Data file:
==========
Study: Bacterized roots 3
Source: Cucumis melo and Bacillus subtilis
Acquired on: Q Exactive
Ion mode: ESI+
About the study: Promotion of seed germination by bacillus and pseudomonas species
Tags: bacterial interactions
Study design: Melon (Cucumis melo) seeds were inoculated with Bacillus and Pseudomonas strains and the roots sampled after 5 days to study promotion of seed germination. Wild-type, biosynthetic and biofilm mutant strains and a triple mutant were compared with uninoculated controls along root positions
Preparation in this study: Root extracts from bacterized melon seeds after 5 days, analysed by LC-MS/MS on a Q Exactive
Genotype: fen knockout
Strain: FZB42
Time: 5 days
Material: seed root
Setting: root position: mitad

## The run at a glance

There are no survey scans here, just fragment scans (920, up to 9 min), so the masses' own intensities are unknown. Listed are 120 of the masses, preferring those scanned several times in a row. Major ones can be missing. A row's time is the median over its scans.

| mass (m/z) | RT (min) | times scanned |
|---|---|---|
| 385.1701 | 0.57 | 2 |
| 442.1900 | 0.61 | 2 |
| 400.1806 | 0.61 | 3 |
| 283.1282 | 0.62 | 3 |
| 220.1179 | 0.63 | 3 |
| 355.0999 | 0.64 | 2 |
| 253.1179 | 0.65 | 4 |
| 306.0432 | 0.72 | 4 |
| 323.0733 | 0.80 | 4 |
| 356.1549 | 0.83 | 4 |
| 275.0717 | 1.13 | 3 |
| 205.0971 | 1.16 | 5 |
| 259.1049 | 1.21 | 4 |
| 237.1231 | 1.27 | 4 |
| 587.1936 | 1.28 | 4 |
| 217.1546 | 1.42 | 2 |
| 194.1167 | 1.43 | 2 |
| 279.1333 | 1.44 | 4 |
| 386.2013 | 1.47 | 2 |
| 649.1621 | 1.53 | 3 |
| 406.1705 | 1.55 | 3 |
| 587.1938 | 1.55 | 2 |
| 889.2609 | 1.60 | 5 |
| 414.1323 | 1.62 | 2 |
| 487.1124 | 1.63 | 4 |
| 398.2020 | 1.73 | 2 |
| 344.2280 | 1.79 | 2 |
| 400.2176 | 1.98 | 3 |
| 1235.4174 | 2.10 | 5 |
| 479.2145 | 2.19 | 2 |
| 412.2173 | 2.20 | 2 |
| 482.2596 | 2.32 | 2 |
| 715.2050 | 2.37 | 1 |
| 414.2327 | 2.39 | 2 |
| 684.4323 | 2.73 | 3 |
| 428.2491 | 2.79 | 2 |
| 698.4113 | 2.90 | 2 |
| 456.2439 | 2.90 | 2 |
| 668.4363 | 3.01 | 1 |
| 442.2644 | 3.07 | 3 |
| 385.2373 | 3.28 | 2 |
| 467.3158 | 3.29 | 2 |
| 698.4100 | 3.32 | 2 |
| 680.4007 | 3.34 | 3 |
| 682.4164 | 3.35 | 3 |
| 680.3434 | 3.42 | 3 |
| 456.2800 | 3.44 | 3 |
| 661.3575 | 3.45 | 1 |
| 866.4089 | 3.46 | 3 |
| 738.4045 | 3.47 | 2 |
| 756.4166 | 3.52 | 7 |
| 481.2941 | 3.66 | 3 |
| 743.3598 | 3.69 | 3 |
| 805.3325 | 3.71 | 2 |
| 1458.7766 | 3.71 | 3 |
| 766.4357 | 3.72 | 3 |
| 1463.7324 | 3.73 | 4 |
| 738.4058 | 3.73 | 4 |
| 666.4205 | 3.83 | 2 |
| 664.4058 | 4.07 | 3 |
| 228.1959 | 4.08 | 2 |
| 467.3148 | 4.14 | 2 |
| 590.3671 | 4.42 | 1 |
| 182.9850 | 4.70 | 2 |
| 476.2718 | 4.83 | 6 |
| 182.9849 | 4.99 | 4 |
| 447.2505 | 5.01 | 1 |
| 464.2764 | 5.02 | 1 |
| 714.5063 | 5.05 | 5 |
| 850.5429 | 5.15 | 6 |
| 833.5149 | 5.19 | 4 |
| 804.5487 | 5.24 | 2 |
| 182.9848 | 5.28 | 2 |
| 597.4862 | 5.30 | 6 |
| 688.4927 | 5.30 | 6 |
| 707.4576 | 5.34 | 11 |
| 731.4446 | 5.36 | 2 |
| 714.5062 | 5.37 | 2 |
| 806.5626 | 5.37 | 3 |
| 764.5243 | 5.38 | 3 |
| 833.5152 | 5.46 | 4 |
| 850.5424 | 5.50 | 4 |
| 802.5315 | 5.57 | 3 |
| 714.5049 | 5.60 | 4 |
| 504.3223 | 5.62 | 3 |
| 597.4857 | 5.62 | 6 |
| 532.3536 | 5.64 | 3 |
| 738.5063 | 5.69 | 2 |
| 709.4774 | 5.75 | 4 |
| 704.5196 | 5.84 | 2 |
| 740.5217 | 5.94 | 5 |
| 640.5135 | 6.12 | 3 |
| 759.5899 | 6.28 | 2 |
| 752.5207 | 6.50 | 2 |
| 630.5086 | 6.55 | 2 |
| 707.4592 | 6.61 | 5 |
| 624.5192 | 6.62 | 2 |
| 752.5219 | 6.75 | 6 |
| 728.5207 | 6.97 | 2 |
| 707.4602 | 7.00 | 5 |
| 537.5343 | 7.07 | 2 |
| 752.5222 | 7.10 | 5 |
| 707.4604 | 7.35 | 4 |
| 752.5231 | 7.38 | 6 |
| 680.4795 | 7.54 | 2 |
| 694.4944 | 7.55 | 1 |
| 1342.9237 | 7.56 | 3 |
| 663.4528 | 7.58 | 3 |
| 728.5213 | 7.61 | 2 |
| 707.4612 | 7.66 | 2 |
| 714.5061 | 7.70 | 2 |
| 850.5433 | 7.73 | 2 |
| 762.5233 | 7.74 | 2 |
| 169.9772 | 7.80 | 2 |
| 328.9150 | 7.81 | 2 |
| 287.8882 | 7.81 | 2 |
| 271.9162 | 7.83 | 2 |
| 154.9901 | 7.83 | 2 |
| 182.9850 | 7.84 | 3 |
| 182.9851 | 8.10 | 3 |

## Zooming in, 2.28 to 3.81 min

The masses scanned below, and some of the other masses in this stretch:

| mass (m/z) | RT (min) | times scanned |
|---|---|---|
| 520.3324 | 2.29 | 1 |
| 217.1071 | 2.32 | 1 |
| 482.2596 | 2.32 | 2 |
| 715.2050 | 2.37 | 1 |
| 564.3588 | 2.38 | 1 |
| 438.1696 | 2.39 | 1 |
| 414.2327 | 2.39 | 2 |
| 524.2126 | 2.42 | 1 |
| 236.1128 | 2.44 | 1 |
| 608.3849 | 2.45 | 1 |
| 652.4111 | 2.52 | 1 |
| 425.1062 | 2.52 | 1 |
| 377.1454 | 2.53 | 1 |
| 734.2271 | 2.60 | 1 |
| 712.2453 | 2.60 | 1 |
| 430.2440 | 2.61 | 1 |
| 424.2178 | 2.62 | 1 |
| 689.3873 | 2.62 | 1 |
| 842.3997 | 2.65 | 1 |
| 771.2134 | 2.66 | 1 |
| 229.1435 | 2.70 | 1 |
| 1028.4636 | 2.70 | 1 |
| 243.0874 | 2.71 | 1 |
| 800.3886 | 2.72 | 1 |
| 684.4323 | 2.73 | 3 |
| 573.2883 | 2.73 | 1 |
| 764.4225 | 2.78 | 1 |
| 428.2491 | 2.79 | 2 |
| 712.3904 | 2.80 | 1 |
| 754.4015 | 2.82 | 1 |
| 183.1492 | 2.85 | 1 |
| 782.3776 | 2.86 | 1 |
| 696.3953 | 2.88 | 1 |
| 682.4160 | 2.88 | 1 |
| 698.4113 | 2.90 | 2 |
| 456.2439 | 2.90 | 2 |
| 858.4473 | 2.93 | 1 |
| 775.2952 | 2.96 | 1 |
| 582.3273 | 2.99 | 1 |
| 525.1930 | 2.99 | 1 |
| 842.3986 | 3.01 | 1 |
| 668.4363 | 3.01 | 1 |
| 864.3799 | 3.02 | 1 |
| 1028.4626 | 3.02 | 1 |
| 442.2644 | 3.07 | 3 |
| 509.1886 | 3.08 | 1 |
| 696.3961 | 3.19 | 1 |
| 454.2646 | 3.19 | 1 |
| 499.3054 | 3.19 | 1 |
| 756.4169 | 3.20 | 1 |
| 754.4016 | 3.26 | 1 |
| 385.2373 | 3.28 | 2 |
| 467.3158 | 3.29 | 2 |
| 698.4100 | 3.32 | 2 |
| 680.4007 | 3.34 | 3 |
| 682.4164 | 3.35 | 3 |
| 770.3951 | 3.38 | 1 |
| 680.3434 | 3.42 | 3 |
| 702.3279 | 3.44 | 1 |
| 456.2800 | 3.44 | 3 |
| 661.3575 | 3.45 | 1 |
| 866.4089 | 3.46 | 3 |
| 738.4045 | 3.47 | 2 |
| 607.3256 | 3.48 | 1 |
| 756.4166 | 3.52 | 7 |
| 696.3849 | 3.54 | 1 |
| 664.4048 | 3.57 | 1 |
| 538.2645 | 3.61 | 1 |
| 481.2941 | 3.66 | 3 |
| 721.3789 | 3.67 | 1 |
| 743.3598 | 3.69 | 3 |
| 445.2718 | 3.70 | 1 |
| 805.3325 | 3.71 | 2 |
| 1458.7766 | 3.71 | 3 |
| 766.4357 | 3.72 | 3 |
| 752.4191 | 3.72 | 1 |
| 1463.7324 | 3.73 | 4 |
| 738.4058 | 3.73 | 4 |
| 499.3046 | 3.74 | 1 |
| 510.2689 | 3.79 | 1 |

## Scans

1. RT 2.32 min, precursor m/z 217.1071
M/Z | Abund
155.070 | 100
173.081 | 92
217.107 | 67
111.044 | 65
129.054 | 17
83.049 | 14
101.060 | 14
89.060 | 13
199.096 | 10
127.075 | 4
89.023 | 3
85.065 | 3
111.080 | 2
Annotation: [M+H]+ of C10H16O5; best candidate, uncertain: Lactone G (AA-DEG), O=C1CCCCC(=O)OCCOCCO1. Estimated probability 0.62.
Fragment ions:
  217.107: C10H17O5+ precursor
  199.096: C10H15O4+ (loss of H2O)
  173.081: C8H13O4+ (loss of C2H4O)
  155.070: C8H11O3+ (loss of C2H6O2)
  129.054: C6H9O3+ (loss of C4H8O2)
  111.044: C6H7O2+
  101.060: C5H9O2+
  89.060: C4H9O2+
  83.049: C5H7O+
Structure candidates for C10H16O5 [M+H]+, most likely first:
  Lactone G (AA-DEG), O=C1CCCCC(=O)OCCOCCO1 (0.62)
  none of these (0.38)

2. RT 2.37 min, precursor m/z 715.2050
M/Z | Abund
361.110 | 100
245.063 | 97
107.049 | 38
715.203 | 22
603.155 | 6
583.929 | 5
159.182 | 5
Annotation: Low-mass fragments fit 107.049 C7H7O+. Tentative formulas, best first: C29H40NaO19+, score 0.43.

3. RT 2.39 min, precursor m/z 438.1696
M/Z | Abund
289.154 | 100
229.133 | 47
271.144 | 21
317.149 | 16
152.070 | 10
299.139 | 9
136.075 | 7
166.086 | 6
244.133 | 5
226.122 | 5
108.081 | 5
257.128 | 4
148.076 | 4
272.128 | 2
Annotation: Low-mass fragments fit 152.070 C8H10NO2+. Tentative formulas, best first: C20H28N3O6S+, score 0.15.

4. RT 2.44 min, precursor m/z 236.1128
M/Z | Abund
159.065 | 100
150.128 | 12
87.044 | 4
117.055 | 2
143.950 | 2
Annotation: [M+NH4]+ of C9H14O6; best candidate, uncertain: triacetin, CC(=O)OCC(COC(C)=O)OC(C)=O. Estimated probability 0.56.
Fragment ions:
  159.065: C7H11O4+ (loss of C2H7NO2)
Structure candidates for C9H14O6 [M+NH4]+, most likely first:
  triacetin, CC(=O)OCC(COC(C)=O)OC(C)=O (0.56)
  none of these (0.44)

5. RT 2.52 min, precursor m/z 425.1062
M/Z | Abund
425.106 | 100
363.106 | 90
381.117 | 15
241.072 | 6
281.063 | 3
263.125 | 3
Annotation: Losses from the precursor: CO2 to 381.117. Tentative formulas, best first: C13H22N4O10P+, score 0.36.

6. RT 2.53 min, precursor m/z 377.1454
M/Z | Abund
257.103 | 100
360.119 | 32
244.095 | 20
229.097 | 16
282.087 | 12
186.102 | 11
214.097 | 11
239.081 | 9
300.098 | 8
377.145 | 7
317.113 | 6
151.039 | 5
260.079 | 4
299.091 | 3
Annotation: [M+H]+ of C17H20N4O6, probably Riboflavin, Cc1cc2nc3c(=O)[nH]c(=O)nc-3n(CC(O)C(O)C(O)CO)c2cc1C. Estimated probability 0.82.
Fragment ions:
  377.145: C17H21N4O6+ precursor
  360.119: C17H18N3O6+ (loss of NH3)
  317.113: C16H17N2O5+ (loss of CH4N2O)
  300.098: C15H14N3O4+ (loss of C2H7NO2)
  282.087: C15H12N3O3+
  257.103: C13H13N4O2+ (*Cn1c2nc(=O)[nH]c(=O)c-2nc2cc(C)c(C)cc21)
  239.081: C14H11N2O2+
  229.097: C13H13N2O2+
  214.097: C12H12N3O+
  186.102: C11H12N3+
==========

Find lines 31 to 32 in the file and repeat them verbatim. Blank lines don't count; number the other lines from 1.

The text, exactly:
| 237.1231 | 1.27 | 4 |
| 587.1936 | 1.28 | 4 |